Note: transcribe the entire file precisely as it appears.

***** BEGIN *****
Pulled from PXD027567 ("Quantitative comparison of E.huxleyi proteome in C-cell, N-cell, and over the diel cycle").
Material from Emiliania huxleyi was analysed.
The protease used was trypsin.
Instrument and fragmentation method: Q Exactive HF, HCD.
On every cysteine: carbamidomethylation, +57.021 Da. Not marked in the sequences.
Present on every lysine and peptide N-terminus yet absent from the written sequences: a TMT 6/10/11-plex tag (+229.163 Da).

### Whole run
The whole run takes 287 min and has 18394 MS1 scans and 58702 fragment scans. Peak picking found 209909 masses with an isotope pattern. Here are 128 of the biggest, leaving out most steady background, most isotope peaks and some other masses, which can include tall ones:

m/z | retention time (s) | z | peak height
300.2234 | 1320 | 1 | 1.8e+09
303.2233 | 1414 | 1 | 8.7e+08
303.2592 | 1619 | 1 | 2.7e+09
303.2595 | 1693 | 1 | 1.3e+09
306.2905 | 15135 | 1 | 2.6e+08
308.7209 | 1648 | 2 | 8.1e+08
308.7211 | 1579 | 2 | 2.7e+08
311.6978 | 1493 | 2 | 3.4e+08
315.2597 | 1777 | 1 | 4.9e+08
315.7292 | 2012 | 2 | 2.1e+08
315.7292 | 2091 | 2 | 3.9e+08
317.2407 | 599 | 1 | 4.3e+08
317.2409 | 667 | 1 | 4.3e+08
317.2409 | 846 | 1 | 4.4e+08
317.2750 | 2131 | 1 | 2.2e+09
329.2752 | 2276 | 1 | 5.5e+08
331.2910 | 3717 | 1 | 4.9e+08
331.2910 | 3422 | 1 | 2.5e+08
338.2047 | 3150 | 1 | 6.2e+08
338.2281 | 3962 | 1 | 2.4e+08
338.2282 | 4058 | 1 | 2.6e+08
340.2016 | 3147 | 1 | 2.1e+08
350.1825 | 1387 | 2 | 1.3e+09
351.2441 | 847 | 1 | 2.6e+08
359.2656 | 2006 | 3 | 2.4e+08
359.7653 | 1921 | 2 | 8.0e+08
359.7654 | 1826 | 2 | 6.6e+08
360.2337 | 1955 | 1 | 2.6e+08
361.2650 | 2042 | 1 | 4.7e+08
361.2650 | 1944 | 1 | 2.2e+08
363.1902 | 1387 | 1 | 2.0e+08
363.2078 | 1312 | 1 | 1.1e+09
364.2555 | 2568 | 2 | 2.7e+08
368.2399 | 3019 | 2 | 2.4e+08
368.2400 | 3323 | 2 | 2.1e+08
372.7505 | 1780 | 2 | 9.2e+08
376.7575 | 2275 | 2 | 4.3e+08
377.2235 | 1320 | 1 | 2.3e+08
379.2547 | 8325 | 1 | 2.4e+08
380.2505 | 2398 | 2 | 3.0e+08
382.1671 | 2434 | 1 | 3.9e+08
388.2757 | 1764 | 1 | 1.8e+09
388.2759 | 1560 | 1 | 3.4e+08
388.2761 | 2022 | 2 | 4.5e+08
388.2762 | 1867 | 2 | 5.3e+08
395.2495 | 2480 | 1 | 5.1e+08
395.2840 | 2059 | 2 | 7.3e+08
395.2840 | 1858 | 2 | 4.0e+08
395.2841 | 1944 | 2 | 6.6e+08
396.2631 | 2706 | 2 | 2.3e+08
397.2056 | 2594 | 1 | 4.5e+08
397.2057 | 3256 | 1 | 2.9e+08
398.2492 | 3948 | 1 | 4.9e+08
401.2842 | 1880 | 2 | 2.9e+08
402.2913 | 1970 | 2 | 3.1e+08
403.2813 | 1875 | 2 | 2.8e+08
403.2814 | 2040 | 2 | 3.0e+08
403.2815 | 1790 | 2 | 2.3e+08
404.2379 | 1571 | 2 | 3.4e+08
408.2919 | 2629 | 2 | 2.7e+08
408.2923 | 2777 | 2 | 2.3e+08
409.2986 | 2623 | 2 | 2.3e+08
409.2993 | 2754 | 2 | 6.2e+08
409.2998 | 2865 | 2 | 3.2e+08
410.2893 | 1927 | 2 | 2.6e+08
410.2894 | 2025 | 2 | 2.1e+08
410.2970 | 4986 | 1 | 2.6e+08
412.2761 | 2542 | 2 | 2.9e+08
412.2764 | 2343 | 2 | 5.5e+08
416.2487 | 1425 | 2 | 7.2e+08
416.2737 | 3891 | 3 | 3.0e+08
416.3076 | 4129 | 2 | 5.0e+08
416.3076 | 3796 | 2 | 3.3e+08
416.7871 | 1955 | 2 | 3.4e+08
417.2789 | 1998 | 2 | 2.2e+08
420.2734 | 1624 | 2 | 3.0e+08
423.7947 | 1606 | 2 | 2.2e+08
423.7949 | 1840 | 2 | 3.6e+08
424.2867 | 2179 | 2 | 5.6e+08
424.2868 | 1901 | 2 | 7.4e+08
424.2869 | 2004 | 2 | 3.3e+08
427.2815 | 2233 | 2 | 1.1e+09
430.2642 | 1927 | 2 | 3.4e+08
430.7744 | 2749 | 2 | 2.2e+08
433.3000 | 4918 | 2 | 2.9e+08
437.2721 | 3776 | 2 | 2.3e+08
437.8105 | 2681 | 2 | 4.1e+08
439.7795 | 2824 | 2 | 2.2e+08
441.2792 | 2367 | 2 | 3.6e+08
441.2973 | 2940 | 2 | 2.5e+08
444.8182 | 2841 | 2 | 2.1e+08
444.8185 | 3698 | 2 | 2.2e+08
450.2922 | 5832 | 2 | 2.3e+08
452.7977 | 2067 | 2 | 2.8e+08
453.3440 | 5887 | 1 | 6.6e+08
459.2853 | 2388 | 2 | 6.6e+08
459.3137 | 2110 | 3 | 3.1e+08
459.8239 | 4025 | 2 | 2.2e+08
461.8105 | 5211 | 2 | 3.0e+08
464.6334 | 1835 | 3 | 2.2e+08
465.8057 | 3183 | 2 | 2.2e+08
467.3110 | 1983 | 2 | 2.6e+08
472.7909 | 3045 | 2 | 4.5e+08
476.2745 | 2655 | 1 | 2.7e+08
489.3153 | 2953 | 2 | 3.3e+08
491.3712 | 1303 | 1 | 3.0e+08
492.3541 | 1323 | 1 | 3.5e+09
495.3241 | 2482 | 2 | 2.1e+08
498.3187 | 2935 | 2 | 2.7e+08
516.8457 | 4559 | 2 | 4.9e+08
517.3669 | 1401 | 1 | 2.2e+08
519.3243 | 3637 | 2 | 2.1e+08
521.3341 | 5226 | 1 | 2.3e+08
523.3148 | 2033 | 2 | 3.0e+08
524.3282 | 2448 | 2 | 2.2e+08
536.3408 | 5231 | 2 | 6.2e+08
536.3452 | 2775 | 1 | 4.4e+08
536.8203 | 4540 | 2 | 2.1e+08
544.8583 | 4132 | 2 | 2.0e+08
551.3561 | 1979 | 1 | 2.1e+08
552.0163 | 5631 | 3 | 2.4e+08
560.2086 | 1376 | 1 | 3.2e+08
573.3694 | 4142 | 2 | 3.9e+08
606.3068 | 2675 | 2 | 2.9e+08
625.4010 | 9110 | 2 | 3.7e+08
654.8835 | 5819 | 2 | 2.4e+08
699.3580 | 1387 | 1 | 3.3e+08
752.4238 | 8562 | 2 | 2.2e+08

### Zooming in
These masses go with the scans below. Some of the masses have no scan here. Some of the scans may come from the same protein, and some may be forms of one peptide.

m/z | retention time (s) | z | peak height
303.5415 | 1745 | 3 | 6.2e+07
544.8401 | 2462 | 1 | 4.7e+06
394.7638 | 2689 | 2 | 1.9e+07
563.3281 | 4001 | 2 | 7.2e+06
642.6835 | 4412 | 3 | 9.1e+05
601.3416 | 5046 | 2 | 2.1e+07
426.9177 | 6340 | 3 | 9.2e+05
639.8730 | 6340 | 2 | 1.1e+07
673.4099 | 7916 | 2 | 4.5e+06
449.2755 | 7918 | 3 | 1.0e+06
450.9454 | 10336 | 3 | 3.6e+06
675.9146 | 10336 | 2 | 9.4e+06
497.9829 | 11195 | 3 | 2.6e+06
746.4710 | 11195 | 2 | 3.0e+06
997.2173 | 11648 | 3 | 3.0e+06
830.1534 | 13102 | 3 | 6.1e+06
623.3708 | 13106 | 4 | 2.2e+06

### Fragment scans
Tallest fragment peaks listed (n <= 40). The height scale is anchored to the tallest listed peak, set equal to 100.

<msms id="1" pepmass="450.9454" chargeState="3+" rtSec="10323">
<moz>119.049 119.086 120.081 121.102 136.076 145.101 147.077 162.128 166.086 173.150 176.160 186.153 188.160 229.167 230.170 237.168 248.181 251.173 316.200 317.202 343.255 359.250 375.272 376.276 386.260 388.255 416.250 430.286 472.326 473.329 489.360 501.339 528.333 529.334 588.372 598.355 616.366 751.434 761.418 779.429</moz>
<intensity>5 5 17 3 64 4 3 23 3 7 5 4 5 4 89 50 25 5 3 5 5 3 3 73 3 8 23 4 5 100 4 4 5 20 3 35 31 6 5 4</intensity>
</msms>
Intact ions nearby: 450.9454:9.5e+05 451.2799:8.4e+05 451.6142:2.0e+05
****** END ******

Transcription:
Pulled from PXD027567 ("Quantitative comparison of E.huxleyi proteome in C-cell, N-cell, and over the diel cycle").
Material from Emiliania huxleyi was analysed.
The protease used was trypsin.
Instrument and fragmentation method: Q Exactive HF, HCD.
On every cysteine: carbamidomethylation, +57.021 Da. Not marked in the sequences.
Present on every lysine and peptide N-terminus yet absent from the written sequences: a TMT 6/10/11-plex tag (+229.163 Da).

### Whole run
The whole run takes 287 min and has 18394 MS1 scans and 58702 fragment scans. Peak picking found 209909 masses with an isotope pattern. Here are 128 of the biggest, leaving out most steady background, most isotope peaks and some other masses, which can include tall ones:

m/z | retention time (s) | z | peak height
300.2234 | 1320 | 1 | 1.8e+09
303.2233 | 1414 | 1 | 8.7e+08
303.2592 | 1619 | 1 | 2.7e+09
303.2595 | 1693 | 1 | 1.3e+09
306.2905 | 15135 | 1 | 2.6e+08
308.7209 | 1648 | 2 | 8.1e+08
308.7211 | 1579 | 2 | 2.7e+08
311.6978 | 1493 | 2 | 3.4e+08
315.2597 | 1777 | 1 | 4.9e+08
315.7292 | 2012 | 2 | 2.1e+08
315.7292 | 2091 | 2 | 3.9e+08
317.2407 | 599 | 1 | 4.3e+08
317.2409 | 667 | 1 | 4.3e+08
317.2409 | 846 | 1 | 4.4e+08
317.2750 | 2131 | 1 | 2.2e+09
329.2752 | 2276 | 1 | 5.5e+08
331.2910 | 3717 | 1 | 4.9e+08
331.2910 | 3422 | 1 | 2.5e+08
338.2047 | 3150 | 1 | 6.2e+08
338.2281 | 3962 | 1 | 2.4e+08
338.2282 | 4058 | 1 | 2.6e+08
340.2016 | 3147 | 1 | 2.1e+08
350.1825 | 1387 | 2 | 1.3e+09
351.2441 | 847 | 1 | 2.6e+08
359.2656 | 2006 | 3 | 2.4e+08
359.7653 | 1921 | 2 | 8.0e+08
359.7654 | 1826 | 2 | 6.6e+08
360.2337 | 1955 | 1 | 2.6e+08
361.2650 | 2042 | 1 | 4.7e+08
361.2650 | 1944 | 1 | 2.2e+08
363.1902 | 1387 | 1 | 2.0e+08
363.2078 | 1312 | 1 | 1.1e+09
364.2555 | 2568 | 2 | 2.7e+08
368.2399 | 3019 | 2 | 2.4e+08
368.2400 | 3323 | 2 | 2.1e+08
372.7505 | 1780 | 2 | 9.2e+08
376.7575 | 2275 | 2 | 4.3e+08
377.2235 | 1320 | 1 | 2.3e+08
379.2547 | 8325 | 1 | 2.4e+08
380.2505 | 2398 | 2 | 3.0e+08
382.1671 | 2434 | 1 | 3.9e+08
388.2757 | 1764 | 1 | 1.8e+09
388.2759 | 1560 | 1 | 3.4e+08
388.2761 | 2022 | 2 | 4.5e+08
388.2762 | 1867 | 2 | 5.3e+08
395.2495 | 2480 | 1 | 5.1e+08
395.2840 | 2059 | 2 | 7.3e+08
395.2840 | 1858 | 2 | 4.0e+08
395.2841 | 1944 | 2 | 6.6e+08
396.2631 | 2706 | 2 | 2.3e+08
397.2056 | 2594 | 1 | 4.5e+08
397.2057 | 3256 | 1 | 2.9e+08
398.2492 | 3948 | 1 | 4.9e+08
401.2842 | 1880 | 2 | 2.9e+08
402.2913 | 1970 | 2 | 3.1e+08
403.2813 | 1875 | 2 | 2.8e+08
403.2814 | 2040 | 2 | 3.0e+08
403.2815 | 1790 | 2 | 2.3e+08
404.2379 | 1571 | 2 | 3.4e+08
408.2919 | 2629 | 2 | 2.7e+08
408.2923 | 2777 | 2 | 2.3e+08
409.2986 | 2623 | 2 | 2.3e+08
409.2993 | 2754 | 2 | 6.2e+08
409.2998 | 2865 | 2 | 3.2e+08
410.2893 | 1927 | 2 | 2.6e+08
410.2894 | 2025 | 2 | 2.1e+08
410.2970 | 4986 | 1 | 2.6e+08
412.2761 | 2542 | 2 | 2.9e+08
412.2764 | 2343 | 2 | 5.5e+08
416.2487 | 1425 | 2 | 7.2e+08
416.2737 | 3891 | 3 | 3.0e+08
416.3076 | 4129 | 2 | 5.0e+08
416.3076 | 3796 | 2 | 3.3e+08
416.7871 | 1955 | 2 | 3.4e+08
417.2789 | 1998 | 2 | 2.2e+08
420.2734 | 1624 | 2 | 3.0e+08
423.7947 | 1606 | 2 | 2.2e+08
423.7949 | 1840 | 2 | 3.6e+08
424.2867 | 2179 | 2 | 5.6e+08
424.2868 | 1901 | 2 | 7.4e+08
424.2869 | 2004 | 2 | 3.3e+08
427.2815 | 2233 | 2 | 1.1e+09
430.2642 | 1927 | 2 | 3.4e+08
430.7744 | 2749 | 2 | 2.2e+08
433.3000 | 4918 | 2 | 2.9e+08
437.2721 | 3776 | 2 | 2.3e+08
437.8105 | 2681 | 2 | 4.1e+08
439.7795 | 2824 | 2 | 2.2e+08
441.2792 | 2367 | 2 | 3.6e+08
441.2973 | 2940 | 2 | 2.5e+08
444.8182 | 2841 | 2 | 2.1e+08
444.8185 | 3698 | 2 | 2.2e+08
450.2922 | 5832 | 2 | 2.3e+08
452.7977 | 2067 | 2 | 2.8e+08
453.3440 | 5887 | 1 | 6.6e+08
459.2853 | 2388 | 2 | 6.6e+08
459.3137 | 2110 | 3 | 3.1e+08
459.8239 | 4025 | 2 | 2.2e+08
461.8105 | 5211 | 2 | 3.0e+08
464.6334 | 1835 | 3 | 2.2e+08
465.8057 | 3183 | 2 | 2.2e+08
467.3110 | 1983 | 2 | 2.6e+08
472.7909 | 3045 | 2 | 4.5e+08
476.2745 | 2655 | 1 | 2.7e+08
489.3153 | 2953 | 2 | 3.3e+08
491.3712 | 1303 | 1 | 3.0e+08
492.3541 | 1323 | 1 | 3.5e+09
495.3241 | 2482 | 2 | 2.1e+08
498.3187 | 2935 | 2 | 2.7e+08
516.8457 | 4559 | 2 | 4.9e+08
517.3669 | 1401 | 1 | 2.2e+08
519.3243 | 3637 | 2 | 2.1e+08
521.3341 | 5226 | 1 | 2.3e+08
523.3148 | 2033 | 2 | 3.0e+08
524.3282 | 2448 | 2 | 2.2e+08
536.3408 | 5231 | 2 | 6.2e+08
536.3452 | 2775 | 1 | 4.4e+08
536.8203 | 4540 | 2 | 2.1e+08
544.8583 | 4132 | 2 | 2.0e+08
551.3561 | 1979 | 1 | 2.1e+08
552.0163 | 5631 | 3 | 2.4e+08
560.2086 | 1376 | 1 | 3.2e+08
573.3694 | 4142 | 2 | 3.9e+08
606.3068 | 2675 | 2 | 2.9e+08
625.4010 | 9110 | 2 | 3.7e+08
654.8835 | 5819 | 2 | 2.4e+08
699.3580 | 1387 | 1 | 3.3e+08
752.4238 | 8562 | 2 | 2.2e+08

### Zooming in
These masses go with the scans below. Some of the masses have no scan here. Some of the scans may come from the same protein, and some may be forms of one peptide.

m/z | retention time (s) | z | peak height
303.5415 | 1745 | 3 | 6.2e+07
544.8401 | 2462 | 1 | 4.7e+06
394.7638 | 2689 | 2 | 1.9e+07
563.3281 | 4001 | 2 | 7.2e+06
642.6835 | 4412 | 3 | 9.1e+05
601.3416 | 5046 | 2 | 2.1e+07
426.9177 | 6340 | 3 | 9.2e+05
639.8730 | 6340 | 2 | 1.1e+07
673.4099 | 7916 | 2 | 4.5e+06
449.2755 | 7918 | 3 | 1.0e+06
450.9454 | 10336 | 3 | 3.6e+06
675.9146 | 10336 | 2 | 9.4e+06
497.9829 | 11195 | 3 | 2.6e+06
746.4710 | 11195 | 2 | 3.0e+06
997.2173 | 11648 | 3 | 3.0e+06
830.1534 | 13102 | 3 | 6.1e+06
623.3708 | 13106 | 4 | 2.2e+06

### Fragment scans
Tallest fragment peaks listed (n <= 40). The height scale is anchored to the tallest listed peak, set equal to 100.

<msms id="1" pepmass="450.9454" chargeState="3+" rtSec="10323">
<moz>119.049 119.086 120.081 121.102 136.076 145.101 147.077 162.128 166.086 173.150 176.160 186.153 188.160 229.167 230.170 237.168 248.181 251.173 316.200 317.202 343.255 359.250 375.272 376.276 386.260 388.255 416.250 430.286 472.326 473.329 489.360 501.339 528.333 529.334 588.372 598.355 616.366 751.434 761.418 779.429</moz>
<intensity>5 5 17 3 64 4 3 23 3 7 5 4 5 4 89 50 25 5 3 5 5 3 3 73 3 8 23 4 5 100 4 4 5 20 3 35 31 6 5 4</intensity>
</msms>
Intact ions nearby: 450.9454:9.5e+05 451.2799:8.4e+05 451.6142:2.0e+05